Don’t just stick to the smoothest tarmac you can find either. Drive it over some of Britain’s more post-apocalyptic roads so you can find out just how comfortable it is when the going gets rough.

6. And don’t mollycoddle it

Give it some stick. It doesn’t matter what you’re looking to buy, you’ll at least need to know how it feels under extremely hard braking so that when an emergency arises you’re not caught out. We’re not saying do a full ABS stop in the middle of a town centre with a queue of traffic behind you, but it’s worth getting a handle on how the car feels in a panic situation.

Hard acceleration and vigorous cornering are perhaps less vital, but we all like a bit of fun every now and then. Now’s the time to find out if it sounds like a bout of flatulence under hard acceleration or flails about in the bends – before you hurl thousands of pounds at it. If you’re buying a sports or performance car, some manufacturers will offer experience days in the confines of a race track, so get on one of those.

7. Ask for a loan

It’s all well and good poking and prodding and driving in an hour-long spell with a salesman hovering nearby, but to really get used to how a car feels you ideally need to borrow one for a short spell.

Many dealers will be reasonably happy to lend you a vehicle for a weekend or occasionally a week at a time and it’ll give you a chance to experience ownership before taking the plunge.

8. Don’t try just one

Even if you liked the car, don’t settle for just one test drive. Try out another one – the first car might have been unusually good or bad. This is particularly important on used cars, as “Oh, they all do that” is one of the commonest phrases you’ll hear buying secondhand.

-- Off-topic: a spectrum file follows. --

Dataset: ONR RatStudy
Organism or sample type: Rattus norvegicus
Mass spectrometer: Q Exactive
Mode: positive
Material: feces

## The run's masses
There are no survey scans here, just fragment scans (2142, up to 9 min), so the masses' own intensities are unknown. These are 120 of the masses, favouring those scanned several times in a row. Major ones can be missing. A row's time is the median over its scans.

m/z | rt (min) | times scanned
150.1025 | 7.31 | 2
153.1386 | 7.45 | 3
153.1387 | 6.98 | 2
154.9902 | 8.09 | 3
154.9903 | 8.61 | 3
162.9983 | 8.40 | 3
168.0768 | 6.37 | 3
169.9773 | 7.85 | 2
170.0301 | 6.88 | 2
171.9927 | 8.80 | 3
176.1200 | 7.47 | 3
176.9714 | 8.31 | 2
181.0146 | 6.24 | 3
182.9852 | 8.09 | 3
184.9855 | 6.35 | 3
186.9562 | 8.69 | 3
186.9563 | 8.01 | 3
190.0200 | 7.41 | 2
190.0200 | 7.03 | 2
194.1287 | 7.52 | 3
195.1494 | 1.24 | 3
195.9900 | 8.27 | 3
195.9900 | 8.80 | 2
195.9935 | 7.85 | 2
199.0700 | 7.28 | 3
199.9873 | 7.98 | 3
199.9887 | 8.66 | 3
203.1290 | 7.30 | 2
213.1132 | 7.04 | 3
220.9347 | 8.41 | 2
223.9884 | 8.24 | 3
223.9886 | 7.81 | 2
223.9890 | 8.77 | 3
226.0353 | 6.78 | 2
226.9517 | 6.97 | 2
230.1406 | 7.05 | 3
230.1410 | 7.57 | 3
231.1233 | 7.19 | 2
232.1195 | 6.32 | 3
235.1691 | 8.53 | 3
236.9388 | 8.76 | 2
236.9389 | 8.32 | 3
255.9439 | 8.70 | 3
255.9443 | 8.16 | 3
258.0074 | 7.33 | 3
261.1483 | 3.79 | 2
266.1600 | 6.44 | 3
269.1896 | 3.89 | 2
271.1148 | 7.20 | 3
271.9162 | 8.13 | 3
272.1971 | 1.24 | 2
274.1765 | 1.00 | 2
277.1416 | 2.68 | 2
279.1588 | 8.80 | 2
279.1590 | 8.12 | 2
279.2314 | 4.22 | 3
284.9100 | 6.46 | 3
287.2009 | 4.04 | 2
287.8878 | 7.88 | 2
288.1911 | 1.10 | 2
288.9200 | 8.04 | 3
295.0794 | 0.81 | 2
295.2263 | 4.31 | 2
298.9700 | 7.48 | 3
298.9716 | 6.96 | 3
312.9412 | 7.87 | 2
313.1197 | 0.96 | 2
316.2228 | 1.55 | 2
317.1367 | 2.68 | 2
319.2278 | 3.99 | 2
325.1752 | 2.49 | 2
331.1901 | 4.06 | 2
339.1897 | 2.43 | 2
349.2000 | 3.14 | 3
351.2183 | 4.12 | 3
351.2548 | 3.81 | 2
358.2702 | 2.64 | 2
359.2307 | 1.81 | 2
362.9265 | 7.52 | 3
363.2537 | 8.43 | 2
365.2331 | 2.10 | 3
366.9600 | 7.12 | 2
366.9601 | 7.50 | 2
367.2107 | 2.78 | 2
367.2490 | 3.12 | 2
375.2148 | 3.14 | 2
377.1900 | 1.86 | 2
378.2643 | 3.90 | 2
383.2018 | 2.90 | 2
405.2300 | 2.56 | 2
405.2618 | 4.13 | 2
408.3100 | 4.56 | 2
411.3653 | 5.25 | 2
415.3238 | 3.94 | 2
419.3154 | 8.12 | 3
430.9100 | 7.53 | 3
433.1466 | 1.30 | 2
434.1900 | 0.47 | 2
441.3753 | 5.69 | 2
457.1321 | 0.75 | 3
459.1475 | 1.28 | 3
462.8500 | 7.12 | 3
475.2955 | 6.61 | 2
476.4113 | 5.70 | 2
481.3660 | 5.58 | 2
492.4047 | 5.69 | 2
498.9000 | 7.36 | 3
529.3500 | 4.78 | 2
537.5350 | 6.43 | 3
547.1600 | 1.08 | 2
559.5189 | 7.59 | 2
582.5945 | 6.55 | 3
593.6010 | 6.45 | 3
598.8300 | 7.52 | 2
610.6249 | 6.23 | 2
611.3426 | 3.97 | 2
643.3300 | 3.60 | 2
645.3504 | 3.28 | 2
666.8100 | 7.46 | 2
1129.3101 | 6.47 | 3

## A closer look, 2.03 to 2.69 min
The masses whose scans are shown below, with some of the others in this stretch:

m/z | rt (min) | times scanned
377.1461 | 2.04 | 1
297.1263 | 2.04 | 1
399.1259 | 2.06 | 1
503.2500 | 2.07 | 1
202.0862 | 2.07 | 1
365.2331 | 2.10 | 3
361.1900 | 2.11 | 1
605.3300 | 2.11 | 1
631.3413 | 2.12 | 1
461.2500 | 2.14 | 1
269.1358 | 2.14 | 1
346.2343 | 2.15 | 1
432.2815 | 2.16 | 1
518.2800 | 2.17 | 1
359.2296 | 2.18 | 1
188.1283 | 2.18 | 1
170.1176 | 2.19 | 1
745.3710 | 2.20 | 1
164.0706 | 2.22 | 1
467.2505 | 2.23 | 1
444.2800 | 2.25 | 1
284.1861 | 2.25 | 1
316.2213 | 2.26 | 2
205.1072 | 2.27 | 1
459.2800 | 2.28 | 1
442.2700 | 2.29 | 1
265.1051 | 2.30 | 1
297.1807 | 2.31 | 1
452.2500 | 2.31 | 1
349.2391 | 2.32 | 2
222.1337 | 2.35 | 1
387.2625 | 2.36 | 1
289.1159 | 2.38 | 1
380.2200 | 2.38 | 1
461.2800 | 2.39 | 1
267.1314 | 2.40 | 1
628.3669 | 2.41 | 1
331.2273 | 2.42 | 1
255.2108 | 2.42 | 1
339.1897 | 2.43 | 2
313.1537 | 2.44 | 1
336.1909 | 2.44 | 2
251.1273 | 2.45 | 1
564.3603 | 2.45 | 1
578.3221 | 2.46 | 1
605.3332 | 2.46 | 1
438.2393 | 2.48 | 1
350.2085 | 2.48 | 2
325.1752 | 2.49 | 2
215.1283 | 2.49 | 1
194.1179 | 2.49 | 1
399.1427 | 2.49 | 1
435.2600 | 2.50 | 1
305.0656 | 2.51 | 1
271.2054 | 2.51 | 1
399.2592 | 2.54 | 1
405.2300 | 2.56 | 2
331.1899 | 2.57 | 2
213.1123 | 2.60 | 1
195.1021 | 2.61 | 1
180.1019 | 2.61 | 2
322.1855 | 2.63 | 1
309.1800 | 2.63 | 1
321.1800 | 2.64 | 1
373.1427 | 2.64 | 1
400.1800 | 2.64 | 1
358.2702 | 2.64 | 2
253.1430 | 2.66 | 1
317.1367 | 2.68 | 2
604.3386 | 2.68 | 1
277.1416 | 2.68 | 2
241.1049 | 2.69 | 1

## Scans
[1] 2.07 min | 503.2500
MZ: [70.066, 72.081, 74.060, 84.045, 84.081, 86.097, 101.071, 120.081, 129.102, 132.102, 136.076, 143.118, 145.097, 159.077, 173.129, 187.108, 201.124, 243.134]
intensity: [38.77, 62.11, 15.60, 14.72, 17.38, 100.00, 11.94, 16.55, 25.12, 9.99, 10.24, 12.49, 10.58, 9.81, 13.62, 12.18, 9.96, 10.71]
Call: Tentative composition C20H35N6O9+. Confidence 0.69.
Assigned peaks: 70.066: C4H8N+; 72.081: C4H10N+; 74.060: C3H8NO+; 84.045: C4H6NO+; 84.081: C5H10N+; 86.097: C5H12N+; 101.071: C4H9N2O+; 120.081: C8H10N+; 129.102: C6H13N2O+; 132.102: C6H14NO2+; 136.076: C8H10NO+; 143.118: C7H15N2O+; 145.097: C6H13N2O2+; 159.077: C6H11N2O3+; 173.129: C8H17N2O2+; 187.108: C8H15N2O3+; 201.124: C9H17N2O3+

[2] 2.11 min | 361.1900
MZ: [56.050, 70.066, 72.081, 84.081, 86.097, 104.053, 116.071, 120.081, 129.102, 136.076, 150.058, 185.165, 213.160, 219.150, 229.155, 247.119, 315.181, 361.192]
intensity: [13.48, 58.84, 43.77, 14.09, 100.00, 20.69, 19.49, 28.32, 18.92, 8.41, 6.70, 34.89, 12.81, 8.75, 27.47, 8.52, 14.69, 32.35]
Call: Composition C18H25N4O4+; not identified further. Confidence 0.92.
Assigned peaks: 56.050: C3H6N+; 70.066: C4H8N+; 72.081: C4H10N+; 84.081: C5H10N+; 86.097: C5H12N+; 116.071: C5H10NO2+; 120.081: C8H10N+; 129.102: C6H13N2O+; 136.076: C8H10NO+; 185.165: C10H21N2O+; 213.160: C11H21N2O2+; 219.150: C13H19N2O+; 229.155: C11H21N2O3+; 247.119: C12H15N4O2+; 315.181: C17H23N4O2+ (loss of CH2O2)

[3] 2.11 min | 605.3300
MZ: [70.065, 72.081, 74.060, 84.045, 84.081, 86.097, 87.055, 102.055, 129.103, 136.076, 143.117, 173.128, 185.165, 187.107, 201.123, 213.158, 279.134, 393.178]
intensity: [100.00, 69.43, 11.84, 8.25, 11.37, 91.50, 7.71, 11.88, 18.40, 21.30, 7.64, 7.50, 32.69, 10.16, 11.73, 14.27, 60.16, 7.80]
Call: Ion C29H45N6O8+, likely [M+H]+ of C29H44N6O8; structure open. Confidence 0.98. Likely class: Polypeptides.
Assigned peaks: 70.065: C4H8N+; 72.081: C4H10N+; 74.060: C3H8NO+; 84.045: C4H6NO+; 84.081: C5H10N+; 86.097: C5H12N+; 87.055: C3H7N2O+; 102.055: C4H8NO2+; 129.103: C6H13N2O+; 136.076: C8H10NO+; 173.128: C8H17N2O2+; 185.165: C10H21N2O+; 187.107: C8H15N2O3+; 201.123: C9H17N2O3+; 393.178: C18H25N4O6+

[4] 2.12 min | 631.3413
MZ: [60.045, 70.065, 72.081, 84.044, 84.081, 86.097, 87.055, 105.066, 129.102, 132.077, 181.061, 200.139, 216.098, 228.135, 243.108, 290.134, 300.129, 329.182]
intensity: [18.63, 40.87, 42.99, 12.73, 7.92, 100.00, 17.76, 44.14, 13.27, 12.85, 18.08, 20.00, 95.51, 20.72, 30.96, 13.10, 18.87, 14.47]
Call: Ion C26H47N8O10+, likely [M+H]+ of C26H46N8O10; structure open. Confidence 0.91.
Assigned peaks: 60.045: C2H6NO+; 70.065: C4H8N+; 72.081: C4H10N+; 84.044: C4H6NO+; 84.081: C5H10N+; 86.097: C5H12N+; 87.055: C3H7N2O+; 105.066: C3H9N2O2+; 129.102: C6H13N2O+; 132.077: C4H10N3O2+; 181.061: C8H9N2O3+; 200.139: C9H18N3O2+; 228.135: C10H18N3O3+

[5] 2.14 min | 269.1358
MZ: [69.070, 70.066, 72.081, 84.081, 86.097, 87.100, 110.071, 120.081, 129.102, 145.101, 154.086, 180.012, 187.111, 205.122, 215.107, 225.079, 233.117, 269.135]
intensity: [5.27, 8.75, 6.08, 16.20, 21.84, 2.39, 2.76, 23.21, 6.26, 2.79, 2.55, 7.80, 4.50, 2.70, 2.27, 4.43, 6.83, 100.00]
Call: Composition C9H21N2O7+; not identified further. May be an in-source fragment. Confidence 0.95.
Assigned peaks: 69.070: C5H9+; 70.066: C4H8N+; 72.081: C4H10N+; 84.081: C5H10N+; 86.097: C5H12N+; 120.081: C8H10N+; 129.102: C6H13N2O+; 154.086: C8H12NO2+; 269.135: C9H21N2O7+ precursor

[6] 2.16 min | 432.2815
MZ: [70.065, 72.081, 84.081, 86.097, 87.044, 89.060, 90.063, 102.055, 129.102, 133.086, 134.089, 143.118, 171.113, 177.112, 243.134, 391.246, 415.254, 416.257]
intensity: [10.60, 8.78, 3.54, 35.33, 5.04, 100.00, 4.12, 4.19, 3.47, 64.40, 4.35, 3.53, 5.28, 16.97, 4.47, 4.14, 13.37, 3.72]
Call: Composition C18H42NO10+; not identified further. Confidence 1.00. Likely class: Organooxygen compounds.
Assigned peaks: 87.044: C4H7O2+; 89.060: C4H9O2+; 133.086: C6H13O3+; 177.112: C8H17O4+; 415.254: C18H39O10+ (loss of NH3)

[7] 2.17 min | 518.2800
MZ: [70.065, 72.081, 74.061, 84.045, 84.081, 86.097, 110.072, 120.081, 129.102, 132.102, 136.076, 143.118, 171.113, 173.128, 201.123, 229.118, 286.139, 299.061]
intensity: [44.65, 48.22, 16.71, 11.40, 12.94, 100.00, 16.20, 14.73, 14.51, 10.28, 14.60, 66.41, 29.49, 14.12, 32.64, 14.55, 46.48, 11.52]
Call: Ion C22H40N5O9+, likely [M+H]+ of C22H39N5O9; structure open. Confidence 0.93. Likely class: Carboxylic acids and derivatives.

You might also notice that different versions of the same car (such an an entry-level version or a top-of-the-range trim) soak up bumps differently – you might find an entry-level car more comfortable on smaller wheels, for example. This’d save you money and trips to the osteopath.

9. Have a crack with different engines too

Whether you’re after a particular engine or not, it’s worth trying out some alternatives. You might have your heart set on a petrol model but find that a diesel version is just as good, or a slightly larger engine might turn out to be worth the extra money.

Don’t be fooled into thinking that smaller engines necessarily use less fuel either. In real world driving a less-stressed engine that you have to rev less may use less fuel than a smaller engine that you have to thrash everywhere.

10. Try out the rivals at the same time

Plan a day of test drives. If you’re heading to the Ford dealership to try the Focus out, set appointments at Volkswagen for the Golf, Peugeot for the 308, Mazda for the 3, Nissan for the Pulsar and so on. Testing these things out back-to-back is a great way to keep your impressions of them fresh in your mind and allow for a more objective comparison. If you’ve dragged the kids along as per point two, most industrial sites with car dealerships growing on them have also sprouted a fast food burger restaurant too. Don’t expect it to be the healthiest of days…

11. And don’t kick the tyres

If you have no idea what you’re doing, take along a friend who does rather than pretending you do know what you’re doing. It’s just about impossible to gain any useful information from physically booting a tyre – but by doing so you tell the salesman that you’re inexperienced and probably an easy sell.

Ready to buy?

Once you’re settled on your car, find out if the dealer is on carwow. You can build your ideal car specification using the carwow configurator and then receive best offers from the friendliest official dealers around the UK – meaning you don’t have to do the haggling to get a good deal.